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Evicting Raccoons

Waschbaer_auf_dem_DachIf you have animals in your attic, 99% of the time it is spring time and the animal is a mother, preparing to give birth, or already nursing her young. Most Mothers choose a spot to rear young during January or February and approximately 60 days later they give birth. Typically they have a litter of 3-6 young. Most babies are born completely helpless, eye still shut, barely fuzzy, and unable to maintain their own body temperature.  Mom stays with them up to 23 hours per day, even skipping days worth of her own feeding in the first week.

If you HEAR or SUSPECT something living in the attic, and it is NOT the DEAD OF WINTER, please assume that there are babies present!!! This is the #1 mistake that people make when trying to evict animals! Trapping Mom and ‘relocating’ or ‘removing’ her only to find four babies a couple days later is heart wrenching and it is why we raise so many orphans per year.  If you set  a trap in your attic and catch ANYTHING – please check everywhere in the attic for babies before releasing the trapped animal.  Call us 24 hours for advice at 1-855-WILD-HELP. We’re happy to help.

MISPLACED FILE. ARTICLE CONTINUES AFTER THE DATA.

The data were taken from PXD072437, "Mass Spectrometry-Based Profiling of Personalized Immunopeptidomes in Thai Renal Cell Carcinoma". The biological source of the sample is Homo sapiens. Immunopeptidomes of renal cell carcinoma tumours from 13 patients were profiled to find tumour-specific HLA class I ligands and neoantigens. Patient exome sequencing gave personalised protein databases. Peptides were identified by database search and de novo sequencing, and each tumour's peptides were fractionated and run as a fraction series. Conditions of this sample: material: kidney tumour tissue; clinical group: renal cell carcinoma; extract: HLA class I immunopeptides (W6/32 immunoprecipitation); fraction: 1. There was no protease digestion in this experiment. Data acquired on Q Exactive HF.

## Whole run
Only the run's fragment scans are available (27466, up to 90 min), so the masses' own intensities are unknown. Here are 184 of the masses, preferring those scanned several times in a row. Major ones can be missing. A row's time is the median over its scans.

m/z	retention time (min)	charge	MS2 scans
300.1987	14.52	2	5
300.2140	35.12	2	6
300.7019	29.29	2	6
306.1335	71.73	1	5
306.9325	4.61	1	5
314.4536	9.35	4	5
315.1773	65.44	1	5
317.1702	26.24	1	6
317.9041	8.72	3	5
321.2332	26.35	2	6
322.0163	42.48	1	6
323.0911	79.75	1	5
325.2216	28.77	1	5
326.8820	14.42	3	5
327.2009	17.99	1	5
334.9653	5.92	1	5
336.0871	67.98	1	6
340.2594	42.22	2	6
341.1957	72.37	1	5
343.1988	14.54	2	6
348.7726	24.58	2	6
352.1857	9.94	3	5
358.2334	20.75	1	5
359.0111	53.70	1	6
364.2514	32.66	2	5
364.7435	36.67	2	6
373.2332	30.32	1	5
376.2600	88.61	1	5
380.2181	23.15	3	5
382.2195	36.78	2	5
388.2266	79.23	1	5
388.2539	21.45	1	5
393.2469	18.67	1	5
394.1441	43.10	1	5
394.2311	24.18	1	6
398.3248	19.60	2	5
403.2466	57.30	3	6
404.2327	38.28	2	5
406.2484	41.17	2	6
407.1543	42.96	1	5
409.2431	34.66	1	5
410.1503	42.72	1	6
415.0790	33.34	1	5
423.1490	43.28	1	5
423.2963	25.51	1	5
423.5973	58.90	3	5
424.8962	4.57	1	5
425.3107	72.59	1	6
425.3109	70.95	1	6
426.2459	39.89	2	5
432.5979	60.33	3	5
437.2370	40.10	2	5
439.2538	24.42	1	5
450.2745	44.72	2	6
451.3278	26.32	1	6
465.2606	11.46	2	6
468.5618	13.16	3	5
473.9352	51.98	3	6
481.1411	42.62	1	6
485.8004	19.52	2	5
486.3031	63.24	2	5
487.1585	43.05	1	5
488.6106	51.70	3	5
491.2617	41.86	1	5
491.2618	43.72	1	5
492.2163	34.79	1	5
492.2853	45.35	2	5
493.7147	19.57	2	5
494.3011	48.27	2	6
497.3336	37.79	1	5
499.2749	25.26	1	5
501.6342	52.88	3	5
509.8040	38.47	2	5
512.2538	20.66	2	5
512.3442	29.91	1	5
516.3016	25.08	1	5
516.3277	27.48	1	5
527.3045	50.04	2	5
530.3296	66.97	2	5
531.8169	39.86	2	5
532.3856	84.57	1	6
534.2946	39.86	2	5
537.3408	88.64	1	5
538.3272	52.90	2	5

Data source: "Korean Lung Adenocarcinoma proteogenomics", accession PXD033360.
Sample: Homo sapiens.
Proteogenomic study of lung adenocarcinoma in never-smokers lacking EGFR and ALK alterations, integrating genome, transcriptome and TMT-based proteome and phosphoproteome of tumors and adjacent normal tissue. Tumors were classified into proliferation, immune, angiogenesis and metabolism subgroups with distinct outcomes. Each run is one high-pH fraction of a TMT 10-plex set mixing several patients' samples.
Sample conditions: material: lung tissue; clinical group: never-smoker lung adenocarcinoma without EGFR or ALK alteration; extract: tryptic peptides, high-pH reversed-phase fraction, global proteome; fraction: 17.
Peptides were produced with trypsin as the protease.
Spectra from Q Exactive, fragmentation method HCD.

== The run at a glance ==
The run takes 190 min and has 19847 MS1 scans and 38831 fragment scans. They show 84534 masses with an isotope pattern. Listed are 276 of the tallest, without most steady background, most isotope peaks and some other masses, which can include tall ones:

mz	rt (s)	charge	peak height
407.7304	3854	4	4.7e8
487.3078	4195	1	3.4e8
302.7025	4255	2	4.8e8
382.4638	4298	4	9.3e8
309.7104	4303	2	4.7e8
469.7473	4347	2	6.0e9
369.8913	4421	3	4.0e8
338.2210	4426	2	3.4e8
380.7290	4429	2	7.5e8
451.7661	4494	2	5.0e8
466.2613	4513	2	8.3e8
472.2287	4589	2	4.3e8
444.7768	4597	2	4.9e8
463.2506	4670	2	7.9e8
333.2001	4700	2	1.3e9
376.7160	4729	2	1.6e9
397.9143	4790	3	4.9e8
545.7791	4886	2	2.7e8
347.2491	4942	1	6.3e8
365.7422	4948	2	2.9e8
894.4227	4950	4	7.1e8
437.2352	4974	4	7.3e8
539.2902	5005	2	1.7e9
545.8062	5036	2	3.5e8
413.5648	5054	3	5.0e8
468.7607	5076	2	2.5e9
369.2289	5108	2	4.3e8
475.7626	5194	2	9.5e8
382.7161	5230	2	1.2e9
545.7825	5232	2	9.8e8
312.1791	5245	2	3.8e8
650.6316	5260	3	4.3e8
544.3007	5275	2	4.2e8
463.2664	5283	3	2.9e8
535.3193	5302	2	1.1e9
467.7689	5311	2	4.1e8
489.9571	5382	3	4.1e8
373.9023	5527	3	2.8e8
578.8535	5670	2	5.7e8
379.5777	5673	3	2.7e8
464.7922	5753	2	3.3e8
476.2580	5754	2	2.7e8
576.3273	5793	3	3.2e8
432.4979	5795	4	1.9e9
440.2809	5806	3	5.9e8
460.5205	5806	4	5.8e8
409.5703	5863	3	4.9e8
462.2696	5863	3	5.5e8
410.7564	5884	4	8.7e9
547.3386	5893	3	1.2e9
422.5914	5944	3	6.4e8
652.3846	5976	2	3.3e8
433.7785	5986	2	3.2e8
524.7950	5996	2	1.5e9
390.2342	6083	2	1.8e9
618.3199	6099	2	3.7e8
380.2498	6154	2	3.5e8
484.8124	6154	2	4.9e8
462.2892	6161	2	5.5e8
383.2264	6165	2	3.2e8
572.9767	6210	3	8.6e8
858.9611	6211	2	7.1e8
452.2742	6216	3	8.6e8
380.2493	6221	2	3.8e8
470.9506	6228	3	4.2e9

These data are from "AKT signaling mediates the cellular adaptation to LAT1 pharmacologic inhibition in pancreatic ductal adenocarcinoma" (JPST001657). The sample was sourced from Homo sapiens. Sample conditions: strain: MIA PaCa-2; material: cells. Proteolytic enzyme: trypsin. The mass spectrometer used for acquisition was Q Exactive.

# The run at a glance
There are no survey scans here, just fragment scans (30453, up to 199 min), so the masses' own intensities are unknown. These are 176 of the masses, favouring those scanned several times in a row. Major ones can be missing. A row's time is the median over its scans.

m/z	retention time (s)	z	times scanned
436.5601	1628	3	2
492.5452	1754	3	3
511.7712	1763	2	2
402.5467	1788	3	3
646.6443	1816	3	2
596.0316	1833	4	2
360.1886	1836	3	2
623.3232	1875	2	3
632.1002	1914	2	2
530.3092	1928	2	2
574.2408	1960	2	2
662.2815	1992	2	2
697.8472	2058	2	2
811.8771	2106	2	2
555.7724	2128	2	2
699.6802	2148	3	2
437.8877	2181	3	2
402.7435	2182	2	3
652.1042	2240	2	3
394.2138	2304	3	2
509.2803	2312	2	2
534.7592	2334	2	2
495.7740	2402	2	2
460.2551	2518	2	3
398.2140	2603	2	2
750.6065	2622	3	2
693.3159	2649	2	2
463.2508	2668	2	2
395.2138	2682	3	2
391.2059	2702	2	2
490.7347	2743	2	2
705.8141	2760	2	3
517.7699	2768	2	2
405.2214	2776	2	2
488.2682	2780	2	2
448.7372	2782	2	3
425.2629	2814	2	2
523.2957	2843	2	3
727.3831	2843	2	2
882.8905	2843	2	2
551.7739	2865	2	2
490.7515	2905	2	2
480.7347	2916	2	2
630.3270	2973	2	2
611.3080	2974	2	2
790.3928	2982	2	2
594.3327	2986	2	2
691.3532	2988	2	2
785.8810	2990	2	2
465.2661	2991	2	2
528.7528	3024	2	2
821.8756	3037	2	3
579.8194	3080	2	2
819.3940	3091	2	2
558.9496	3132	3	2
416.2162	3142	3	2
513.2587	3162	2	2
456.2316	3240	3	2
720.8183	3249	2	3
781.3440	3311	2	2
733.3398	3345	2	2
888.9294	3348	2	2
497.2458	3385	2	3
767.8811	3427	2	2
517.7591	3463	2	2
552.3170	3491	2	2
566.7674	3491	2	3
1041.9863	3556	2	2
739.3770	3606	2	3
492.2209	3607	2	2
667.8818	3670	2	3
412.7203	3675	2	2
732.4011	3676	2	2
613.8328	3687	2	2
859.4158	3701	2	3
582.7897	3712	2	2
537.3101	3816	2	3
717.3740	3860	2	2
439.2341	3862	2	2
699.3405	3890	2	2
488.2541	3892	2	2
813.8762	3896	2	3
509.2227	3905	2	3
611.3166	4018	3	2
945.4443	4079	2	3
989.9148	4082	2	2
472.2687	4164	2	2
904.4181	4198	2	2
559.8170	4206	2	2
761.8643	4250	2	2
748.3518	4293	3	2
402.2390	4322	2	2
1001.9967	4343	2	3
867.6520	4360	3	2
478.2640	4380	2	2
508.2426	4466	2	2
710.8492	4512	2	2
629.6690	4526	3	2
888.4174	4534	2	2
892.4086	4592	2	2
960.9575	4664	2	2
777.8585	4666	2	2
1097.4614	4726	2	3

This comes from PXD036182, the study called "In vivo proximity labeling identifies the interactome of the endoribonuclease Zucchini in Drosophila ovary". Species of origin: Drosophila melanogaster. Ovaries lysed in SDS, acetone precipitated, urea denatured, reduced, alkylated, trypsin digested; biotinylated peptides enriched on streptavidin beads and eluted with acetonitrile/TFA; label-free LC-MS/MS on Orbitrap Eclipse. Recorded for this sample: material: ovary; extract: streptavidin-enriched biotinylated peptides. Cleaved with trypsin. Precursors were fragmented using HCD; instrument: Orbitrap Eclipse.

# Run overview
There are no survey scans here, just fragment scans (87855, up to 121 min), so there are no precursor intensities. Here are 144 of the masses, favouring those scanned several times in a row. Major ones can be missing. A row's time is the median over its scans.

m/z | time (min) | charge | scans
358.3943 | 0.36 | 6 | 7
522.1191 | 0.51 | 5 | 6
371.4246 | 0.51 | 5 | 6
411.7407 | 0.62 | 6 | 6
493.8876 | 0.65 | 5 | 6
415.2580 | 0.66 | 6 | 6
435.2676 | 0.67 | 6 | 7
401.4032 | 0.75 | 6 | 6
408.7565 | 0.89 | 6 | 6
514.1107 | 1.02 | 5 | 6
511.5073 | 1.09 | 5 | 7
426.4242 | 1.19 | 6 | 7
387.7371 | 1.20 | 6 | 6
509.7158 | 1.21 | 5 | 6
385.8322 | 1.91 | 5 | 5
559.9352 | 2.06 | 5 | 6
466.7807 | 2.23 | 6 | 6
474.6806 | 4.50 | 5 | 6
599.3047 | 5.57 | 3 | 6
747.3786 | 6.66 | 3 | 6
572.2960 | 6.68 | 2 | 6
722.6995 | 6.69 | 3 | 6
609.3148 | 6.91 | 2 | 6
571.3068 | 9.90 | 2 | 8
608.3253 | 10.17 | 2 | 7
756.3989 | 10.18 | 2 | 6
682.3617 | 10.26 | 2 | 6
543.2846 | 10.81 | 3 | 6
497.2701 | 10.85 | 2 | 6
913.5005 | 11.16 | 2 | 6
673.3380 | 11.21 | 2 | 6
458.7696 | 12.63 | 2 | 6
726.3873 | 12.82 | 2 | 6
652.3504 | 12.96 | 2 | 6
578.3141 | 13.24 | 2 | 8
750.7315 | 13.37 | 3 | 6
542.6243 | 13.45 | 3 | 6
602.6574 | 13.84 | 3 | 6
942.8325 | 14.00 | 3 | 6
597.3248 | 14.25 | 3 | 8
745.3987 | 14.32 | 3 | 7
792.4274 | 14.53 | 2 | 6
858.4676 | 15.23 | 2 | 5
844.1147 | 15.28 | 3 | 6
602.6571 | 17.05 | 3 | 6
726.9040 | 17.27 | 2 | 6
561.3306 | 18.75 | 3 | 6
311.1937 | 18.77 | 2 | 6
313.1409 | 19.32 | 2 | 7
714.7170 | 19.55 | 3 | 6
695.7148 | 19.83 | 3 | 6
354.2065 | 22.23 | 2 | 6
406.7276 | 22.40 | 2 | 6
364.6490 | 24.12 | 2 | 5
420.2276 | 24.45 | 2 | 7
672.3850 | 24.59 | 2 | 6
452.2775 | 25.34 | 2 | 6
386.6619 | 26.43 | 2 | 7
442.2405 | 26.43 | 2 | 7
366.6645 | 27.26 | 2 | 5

There are many reasons to attempt to evict animals from your attic yourself:

  • It’s simple, effective, and low-cost to free compared to pest control companies that cost at least $200 to take on an attic job.squirrelly
  • Pest control services will harm and often KILL the animals they catch.
  • You will have to repair the entry holes yourself anyway, or hire another company to do that.
  • You have much more incentive to do this work correctly the first time than a company who depends on your repeat business!
  • Plus – It’s EASY! No traps required, no bait, no heavy leather gloves, or animal handling experience.

5 Steps to Evicting Animals from Attics

  1. Start by determining the species of animal that is inhabiting the attic. The easiest way to do this is to find the opening where the animals are getting in and out. During day light hours, pop your head up into the attic (We promise that no one will attack you! Just don’t try to be sneaky about it and make some noise.) and look for areas in the attic where light is getting in. Those spots are your trouble areas. Take note of where they are.  That evening, around dusk, grab a lawn chair and a good book and sit somewhere outside where you can see those spots. If it’s raccoons, you will see Mom leave sometime right after dusk. If it’s squirrels, you will see Mom come HOME around dusk.  If it is bats, you’ll see a steady stream of them leaving every night around dusk.